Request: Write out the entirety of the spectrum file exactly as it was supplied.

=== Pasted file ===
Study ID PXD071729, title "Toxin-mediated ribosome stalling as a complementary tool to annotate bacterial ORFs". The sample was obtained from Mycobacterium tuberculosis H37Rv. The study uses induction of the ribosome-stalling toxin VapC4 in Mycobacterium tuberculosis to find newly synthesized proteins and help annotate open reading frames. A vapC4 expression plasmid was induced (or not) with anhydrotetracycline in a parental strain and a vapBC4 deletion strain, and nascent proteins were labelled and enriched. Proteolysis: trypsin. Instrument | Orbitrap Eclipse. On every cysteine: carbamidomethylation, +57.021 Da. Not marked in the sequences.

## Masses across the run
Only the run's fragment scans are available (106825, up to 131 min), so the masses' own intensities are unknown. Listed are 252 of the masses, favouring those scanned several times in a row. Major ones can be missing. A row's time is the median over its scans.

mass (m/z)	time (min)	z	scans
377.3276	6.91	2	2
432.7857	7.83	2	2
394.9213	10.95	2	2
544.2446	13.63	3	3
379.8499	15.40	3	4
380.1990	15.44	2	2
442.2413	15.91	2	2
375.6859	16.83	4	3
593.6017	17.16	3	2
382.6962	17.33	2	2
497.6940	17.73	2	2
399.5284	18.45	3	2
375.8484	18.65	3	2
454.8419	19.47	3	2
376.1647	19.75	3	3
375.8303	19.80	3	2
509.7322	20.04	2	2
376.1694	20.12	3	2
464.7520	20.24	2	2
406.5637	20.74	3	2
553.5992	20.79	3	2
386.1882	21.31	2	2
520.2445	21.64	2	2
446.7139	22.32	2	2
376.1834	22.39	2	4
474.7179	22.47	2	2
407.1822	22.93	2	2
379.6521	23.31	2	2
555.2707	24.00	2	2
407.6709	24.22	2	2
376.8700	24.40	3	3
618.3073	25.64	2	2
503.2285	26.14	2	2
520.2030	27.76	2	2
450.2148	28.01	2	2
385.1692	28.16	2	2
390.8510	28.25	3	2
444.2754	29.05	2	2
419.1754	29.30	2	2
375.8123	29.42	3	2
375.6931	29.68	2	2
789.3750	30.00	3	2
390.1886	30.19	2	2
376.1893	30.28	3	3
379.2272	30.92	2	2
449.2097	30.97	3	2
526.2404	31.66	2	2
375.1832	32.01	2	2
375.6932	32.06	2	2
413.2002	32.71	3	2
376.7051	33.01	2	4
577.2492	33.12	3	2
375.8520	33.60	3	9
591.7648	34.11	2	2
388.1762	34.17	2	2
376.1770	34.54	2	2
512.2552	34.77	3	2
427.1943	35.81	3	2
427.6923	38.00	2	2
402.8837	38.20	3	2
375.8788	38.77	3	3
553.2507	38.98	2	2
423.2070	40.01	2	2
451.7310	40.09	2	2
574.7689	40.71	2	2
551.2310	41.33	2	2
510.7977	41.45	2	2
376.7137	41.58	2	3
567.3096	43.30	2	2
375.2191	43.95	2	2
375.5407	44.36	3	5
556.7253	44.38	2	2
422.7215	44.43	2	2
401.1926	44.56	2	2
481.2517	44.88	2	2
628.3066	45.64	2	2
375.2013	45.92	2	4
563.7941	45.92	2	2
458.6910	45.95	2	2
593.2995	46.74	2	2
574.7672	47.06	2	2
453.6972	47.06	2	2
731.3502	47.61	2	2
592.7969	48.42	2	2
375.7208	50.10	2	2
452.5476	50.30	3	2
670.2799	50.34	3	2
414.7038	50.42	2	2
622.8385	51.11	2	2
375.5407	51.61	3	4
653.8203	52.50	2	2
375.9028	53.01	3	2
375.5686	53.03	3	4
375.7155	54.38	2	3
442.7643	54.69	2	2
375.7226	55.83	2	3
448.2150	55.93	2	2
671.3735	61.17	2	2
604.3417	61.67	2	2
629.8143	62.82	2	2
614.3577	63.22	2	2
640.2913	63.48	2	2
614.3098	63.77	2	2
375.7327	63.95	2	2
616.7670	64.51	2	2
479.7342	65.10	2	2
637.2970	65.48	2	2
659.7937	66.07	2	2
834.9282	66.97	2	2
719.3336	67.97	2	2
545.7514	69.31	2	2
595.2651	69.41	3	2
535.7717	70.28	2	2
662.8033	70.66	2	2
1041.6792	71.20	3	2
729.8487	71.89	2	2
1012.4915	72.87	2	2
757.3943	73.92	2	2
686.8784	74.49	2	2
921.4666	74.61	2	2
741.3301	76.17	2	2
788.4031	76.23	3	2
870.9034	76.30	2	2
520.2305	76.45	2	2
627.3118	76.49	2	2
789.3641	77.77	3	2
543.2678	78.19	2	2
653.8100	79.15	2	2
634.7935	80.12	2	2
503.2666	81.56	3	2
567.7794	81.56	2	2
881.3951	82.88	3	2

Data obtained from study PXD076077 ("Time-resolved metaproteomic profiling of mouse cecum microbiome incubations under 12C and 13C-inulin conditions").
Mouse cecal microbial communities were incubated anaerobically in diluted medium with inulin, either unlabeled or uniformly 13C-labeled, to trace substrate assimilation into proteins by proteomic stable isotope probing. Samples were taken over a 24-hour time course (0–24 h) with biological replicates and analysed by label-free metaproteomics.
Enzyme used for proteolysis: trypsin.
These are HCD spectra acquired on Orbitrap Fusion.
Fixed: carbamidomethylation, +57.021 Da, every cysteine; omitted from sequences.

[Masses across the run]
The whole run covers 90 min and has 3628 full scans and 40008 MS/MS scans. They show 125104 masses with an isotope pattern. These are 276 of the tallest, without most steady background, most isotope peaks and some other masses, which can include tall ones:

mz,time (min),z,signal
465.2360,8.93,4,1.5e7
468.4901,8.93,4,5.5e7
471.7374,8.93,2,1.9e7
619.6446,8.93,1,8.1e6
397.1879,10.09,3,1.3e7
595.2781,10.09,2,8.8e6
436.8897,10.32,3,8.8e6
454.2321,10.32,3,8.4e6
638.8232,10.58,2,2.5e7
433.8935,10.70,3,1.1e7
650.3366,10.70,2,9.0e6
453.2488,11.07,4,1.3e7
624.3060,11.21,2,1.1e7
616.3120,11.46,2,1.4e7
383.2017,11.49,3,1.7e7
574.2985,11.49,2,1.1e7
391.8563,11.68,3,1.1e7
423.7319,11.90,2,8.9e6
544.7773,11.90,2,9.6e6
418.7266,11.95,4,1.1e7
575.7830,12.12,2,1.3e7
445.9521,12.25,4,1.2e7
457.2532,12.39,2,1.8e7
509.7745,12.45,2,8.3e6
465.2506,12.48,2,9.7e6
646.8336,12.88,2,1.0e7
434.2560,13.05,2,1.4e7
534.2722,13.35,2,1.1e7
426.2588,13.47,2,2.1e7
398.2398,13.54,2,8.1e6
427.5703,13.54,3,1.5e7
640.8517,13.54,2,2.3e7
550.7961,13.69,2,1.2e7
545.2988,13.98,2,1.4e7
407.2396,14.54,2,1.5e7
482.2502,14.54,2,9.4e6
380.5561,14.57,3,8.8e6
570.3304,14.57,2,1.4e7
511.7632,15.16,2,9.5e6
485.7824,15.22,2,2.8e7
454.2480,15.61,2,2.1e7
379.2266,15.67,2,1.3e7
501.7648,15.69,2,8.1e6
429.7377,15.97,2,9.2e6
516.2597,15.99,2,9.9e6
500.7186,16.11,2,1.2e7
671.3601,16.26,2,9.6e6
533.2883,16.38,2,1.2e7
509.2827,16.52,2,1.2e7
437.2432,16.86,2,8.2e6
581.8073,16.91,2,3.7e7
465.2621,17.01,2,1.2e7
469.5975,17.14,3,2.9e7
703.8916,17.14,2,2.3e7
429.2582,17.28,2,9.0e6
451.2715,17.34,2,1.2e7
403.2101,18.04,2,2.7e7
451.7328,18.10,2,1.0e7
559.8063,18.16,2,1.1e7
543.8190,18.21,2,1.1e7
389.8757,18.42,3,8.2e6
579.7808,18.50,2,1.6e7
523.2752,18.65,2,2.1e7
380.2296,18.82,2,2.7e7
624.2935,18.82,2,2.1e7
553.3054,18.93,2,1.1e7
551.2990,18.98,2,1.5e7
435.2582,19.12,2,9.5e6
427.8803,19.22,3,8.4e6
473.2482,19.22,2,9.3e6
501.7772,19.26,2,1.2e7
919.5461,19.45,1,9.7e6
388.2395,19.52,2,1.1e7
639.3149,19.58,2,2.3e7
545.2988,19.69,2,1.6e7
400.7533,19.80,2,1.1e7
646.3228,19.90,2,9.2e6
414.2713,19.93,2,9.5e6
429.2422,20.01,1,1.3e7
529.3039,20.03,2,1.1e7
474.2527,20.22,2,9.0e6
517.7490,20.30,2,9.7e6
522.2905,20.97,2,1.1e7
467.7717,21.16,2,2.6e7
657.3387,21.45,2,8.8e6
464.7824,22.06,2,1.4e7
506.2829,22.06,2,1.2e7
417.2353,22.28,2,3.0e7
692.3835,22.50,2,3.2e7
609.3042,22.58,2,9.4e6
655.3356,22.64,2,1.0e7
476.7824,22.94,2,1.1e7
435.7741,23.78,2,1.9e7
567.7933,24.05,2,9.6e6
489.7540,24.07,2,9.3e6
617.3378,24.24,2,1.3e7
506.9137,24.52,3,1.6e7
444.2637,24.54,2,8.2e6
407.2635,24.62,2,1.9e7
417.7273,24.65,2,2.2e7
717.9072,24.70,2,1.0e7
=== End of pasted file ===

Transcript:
Study ID PXD071729, title "Toxin-mediated ribosome stalling as a complementary tool to annotate bacterial ORFs". The sample was obtained from Mycobacterium tuberculosis H37Rv. The study uses induction of the ribosome-stalling toxin VapC4 in Mycobacterium tuberculosis to find newly synthesized proteins and help annotate open reading frames. A vapC4 expression plasmid was induced (or not) with anhydrotetracycline in a parental strain and a vapBC4 deletion strain, and nascent proteins were labelled and enriched. Proteolysis: trypsin. Instrument | Orbitrap Eclipse. On every cysteine: carbamidomethylation, +57.021 Da. Not marked in the sequences.

## Masses across the run
Only the run's fragment scans are available (106825, up to 131 min), so the masses' own intensities are unknown. Listed are 252 of the masses, favouring those scanned several times in a row. Major ones can be missing. A row's time is the median over its scans.

mass (m/z)	time (min)	z	scans
377.3276	6.91	2	2
432.7857	7.83	2	2
394.9213	10.95	2	2
544.2446	13.63	3	3
379.8499	15.40	3	4
380.1990	15.44	2	2
442.2413	15.91	2	2
375.6859	16.83	4	3
593.6017	17.16	3	2
382.6962	17.33	2	2
497.6940	17.73	2	2
399.5284	18.45	3	2
375.8484	18.65	3	2
454.8419	19.47	3	2
376.1647	19.75	3	3
375.8303	19.80	3	2
509.7322	20.04	2	2
376.1694	20.12	3	2
464.7520	20.24	2	2
406.5637	20.74	3	2
553.5992	20.79	3	2
386.1882	21.31	2	2
520.2445	21.64	2	2
446.7139	22.32	2	2
376.1834	22.39	2	4
474.7179	22.47	2	2
407.1822	22.93	2	2
379.6521	23.31	2	2
555.2707	24.00	2	2
407.6709	24.22	2	2
376.8700	24.40	3	3
618.3073	25.64	2	2
503.2285	26.14	2	2
520.2030	27.76	2	2
450.2148	28.01	2	2
385.1692	28.16	2	2
390.8510	28.25	3	2
444.2754	29.05	2	2
419.1754	29.30	2	2
375.8123	29.42	3	2
375.6931	29.68	2	2
789.3750	30.00	3	2
390.1886	30.19	2	2
376.1893	30.28	3	3
379.2272	30.92	2	2
449.2097	30.97	3	2
526.2404	31.66	2	2
375.1832	32.01	2	2
375.6932	32.06	2	2
413.2002	32.71	3	2
376.7051	33.01	2	4
577.2492	33.12	3	2
375.8520	33.60	3	9
591.7648	34.11	2	2
388.1762	34.17	2	2
376.1770	34.54	2	2
512.2552	34.77	3	2
427.1943	35.81	3	2
427.6923	38.00	2	2
402.8837	38.20	3	2
375.8788	38.77	3	3
553.2507	38.98	2	2
423.2070	40.01	2	2
451.7310	40.09	2	2
574.7689	40.71	2	2
551.2310	41.33	2	2
510.7977	41.45	2	2
376.7137	41.58	2	3
567.3096	43.30	2	2
375.2191	43.95	2	2
375.5407	44.36	3	5
556.7253	44.38	2	2
422.7215	44.43	2	2
401.1926	44.56	2	2
481.2517	44.88	2	2
628.3066	45.64	2	2
375.2013	45.92	2	4
563.7941	45.92	2	2
458.6910	45.95	2	2
593.2995	46.74	2	2
574.7672	47.06	2	2
453.6972	47.06	2	2
731.3502	47.61	2	2
592.7969	48.42	2	2
375.7208	50.10	2	2
452.5476	50.30	3	2
670.2799	50.34	3	2
414.7038	50.42	2	2
622.8385	51.11	2	2
375.5407	51.61	3	4
653.8203	52.50	2	2
375.9028	53.01	3	2
375.5686	53.03	3	4
375.7155	54.38	2	3
442.7643	54.69	2	2
375.7226	55.83	2	3
448.2150	55.93	2	2
671.3735	61.17	2	2
604.3417	61.67	2	2
629.8143	62.82	2	2
614.3577	63.22	2	2
640.2913	63.48	2	2
614.3098	63.77	2	2
375.7327	63.95	2	2
616.7670	64.51	2	2
479.7342	65.10	2	2
637.2970	65.48	2	2
659.7937	66.07	2	2
834.9282	66.97	2	2
719.3336	67.97	2	2
545.7514	69.31	2	2
595.2651	69.41	3	2
535.7717	70.28	2	2
662.8033	70.66	2	2
1041.6792	71.20	3	2
729.8487	71.89	2	2
1012.4915	72.87	2	2
757.3943	73.92	2	2
686.8784	74.49	2	2
921.4666	74.61	2	2
741.3301	76.17	2	2
788.4031	76.23	3	2
870.9034	76.30	2	2
520.2305	76.45	2	2
627.3118	76.49	2	2
789.3641	77.77	3	2
543.2678	78.19	2	2
653.8100	79.15	2	2
634.7935	80.12	2	2
503.2666	81.56	3	2
567.7794	81.56	2	2
881.3951	82.88	3	2

Data obtained from study PXD076077 ("Time-resolved metaproteomic profiling of mouse cecum microbiome incubations under 12C and 13C-inulin conditions").
Mouse cecal microbial communities were incubated anaerobically in diluted medium with inulin, either unlabeled or uniformly 13C-labeled, to trace substrate assimilation into proteins by proteomic stable isotope probing. Samples were taken over a 24-hour time course (0–24 h) with biological replicates and analysed by label-free metaproteomics.
Enzyme used for proteolysis: trypsin.
These are HCD spectra acquired on Orbitrap Fusion.
Fixed: carbamidomethylation, +57.021 Da, every cysteine; omitted from sequences.

[Masses across the run]
The whole run covers 90 min and has 3628 full scans and 40008 MS/MS scans. They show 125104 masses with an isotope pattern. These are 276 of the tallest, without most steady background, most isotope peaks and some other masses, which can include tall ones:

mz,time (min),z,signal
465.2360,8.93,4,1.5e7
468.4901,8.93,4,5.5e7
471.7374,8.93,2,1.9e7
619.6446,8.93,1,8.1e6
397.1879,10.09,3,1.3e7
595.2781,10.09,2,8.8e6
436.8897,10.32,3,8.8e6
454.2321,10.32,3,8.4e6
638.8232,10.58,2,2.5e7
433.8935,10.70,3,1.1e7
650.3366,10.70,2,9.0e6
453.2488,11.07,4,1.3e7
624.3060,11.21,2,1.1e7
616.3120,11.46,2,1.4e7
383.2017,11.49,3,1.7e7
574.2985,11.49,2,1.1e7
391.8563,11.68,3,1.1e7
423.7319,11.90,2,8.9e6
544.7773,11.90,2,9.6e6
418.7266,11.95,4,1.1e7
575.7830,12.12,2,1.3e7
445.9521,12.25,4,1.2e7
457.2532,12.39,2,1.8e7
509.7745,12.45,2,8.3e6
465.2506,12.48,2,9.7e6
646.8336,12.88,2,1.0e7
434.2560,13.05,2,1.4e7
534.2722,13.35,2,1.1e7
426.2588,13.47,2,2.1e7
398.2398,13.54,2,8.1e6
427.5703,13.54,3,1.5e7
640.8517,13.54,2,2.3e7
550.7961,13.69,2,1.2e7
545.2988,13.98,2,1.4e7
407.2396,14.54,2,1.5e7
482.2502,14.54,2,9.4e6
380.5561,14.57,3,8.8e6
570.3304,14.57,2,1.4e7
511.7632,15.16,2,9.5e6
485.7824,15.22,2,2.8e7
454.2480,15.61,2,2.1e7
379.2266,15.67,2,1.3e7
501.7648,15.69,2,8.1e6
429.7377,15.97,2,9.2e6
516.2597,15.99,2,9.9e6
500.7186,16.11,2,1.2e7
671.3601,16.26,2,9.6e6
533.2883,16.38,2,1.2e7
509.2827,16.52,2,1.2e7
437.2432,16.86,2,8.2e6
581.8073,16.91,2,3.7e7
465.2621,17.01,2,1.2e7
469.5975,17.14,3,2.9e7
703.8916,17.14,2,2.3e7
429.2582,17.28,2,9.0e6
451.2715,17.34,2,1.2e7
403.2101,18.04,2,2.7e7
451.7328,18.10,2,1.0e7
559.8063,18.16,2,1.1e7
543.8190,18.21,2,1.1e7
389.8757,18.42,3,8.2e6
579.7808,18.50,2,1.6e7
523.2752,18.65,2,2.1e7
380.2296,18.82,2,2.7e7
624.2935,18.82,2,2.1e7
553.3054,18.93,2,1.1e7
551.2990,18.98,2,1.5e7
435.2582,19.12,2,9.5e6
427.8803,19.22,3,8.4e6
473.2482,19.22,2,9.3e6
501.7772,19.26,2,1.2e7
919.5461,19.45,1,9.7e6
388.2395,19.52,2,1.1e7
639.3149,19.58,2,2.3e7
545.2988,19.69,2,1.6e7
400.7533,19.80,2,1.1e7
646.3228,19.90,2,9.2e6
414.2713,19.93,2,9.5e6
429.2422,20.01,1,1.3e7
529.3039,20.03,2,1.1e7
474.2527,20.22,2,9.0e6
517.7490,20.30,2,9.7e6
522.2905,20.97,2,1.1e7
467.7717,21.16,2,2.6e7
657.3387,21.45,2,8.8e6
464.7824,22.06,2,1.4e7
506.2829,22.06,2,1.2e7
417.2353,22.28,2,3.0e7
692.3835,22.50,2,3.2e7
609.3042,22.58,2,9.4e6
655.3356,22.64,2,1.0e7
476.7824,22.94,2,1.1e7
435.7741,23.78,2,1.9e7
567.7933,24.05,2,9.6e6
489.7540,24.07,2,9.3e6
617.3378,24.24,2,1.3e7
506.9137,24.52,3,1.6e7
444.2637,24.54,2,8.2e6
407.2635,24.62,2,1.9e7
417.7273,24.65,2,2.2e7
717.9072,24.70,2,1.0e7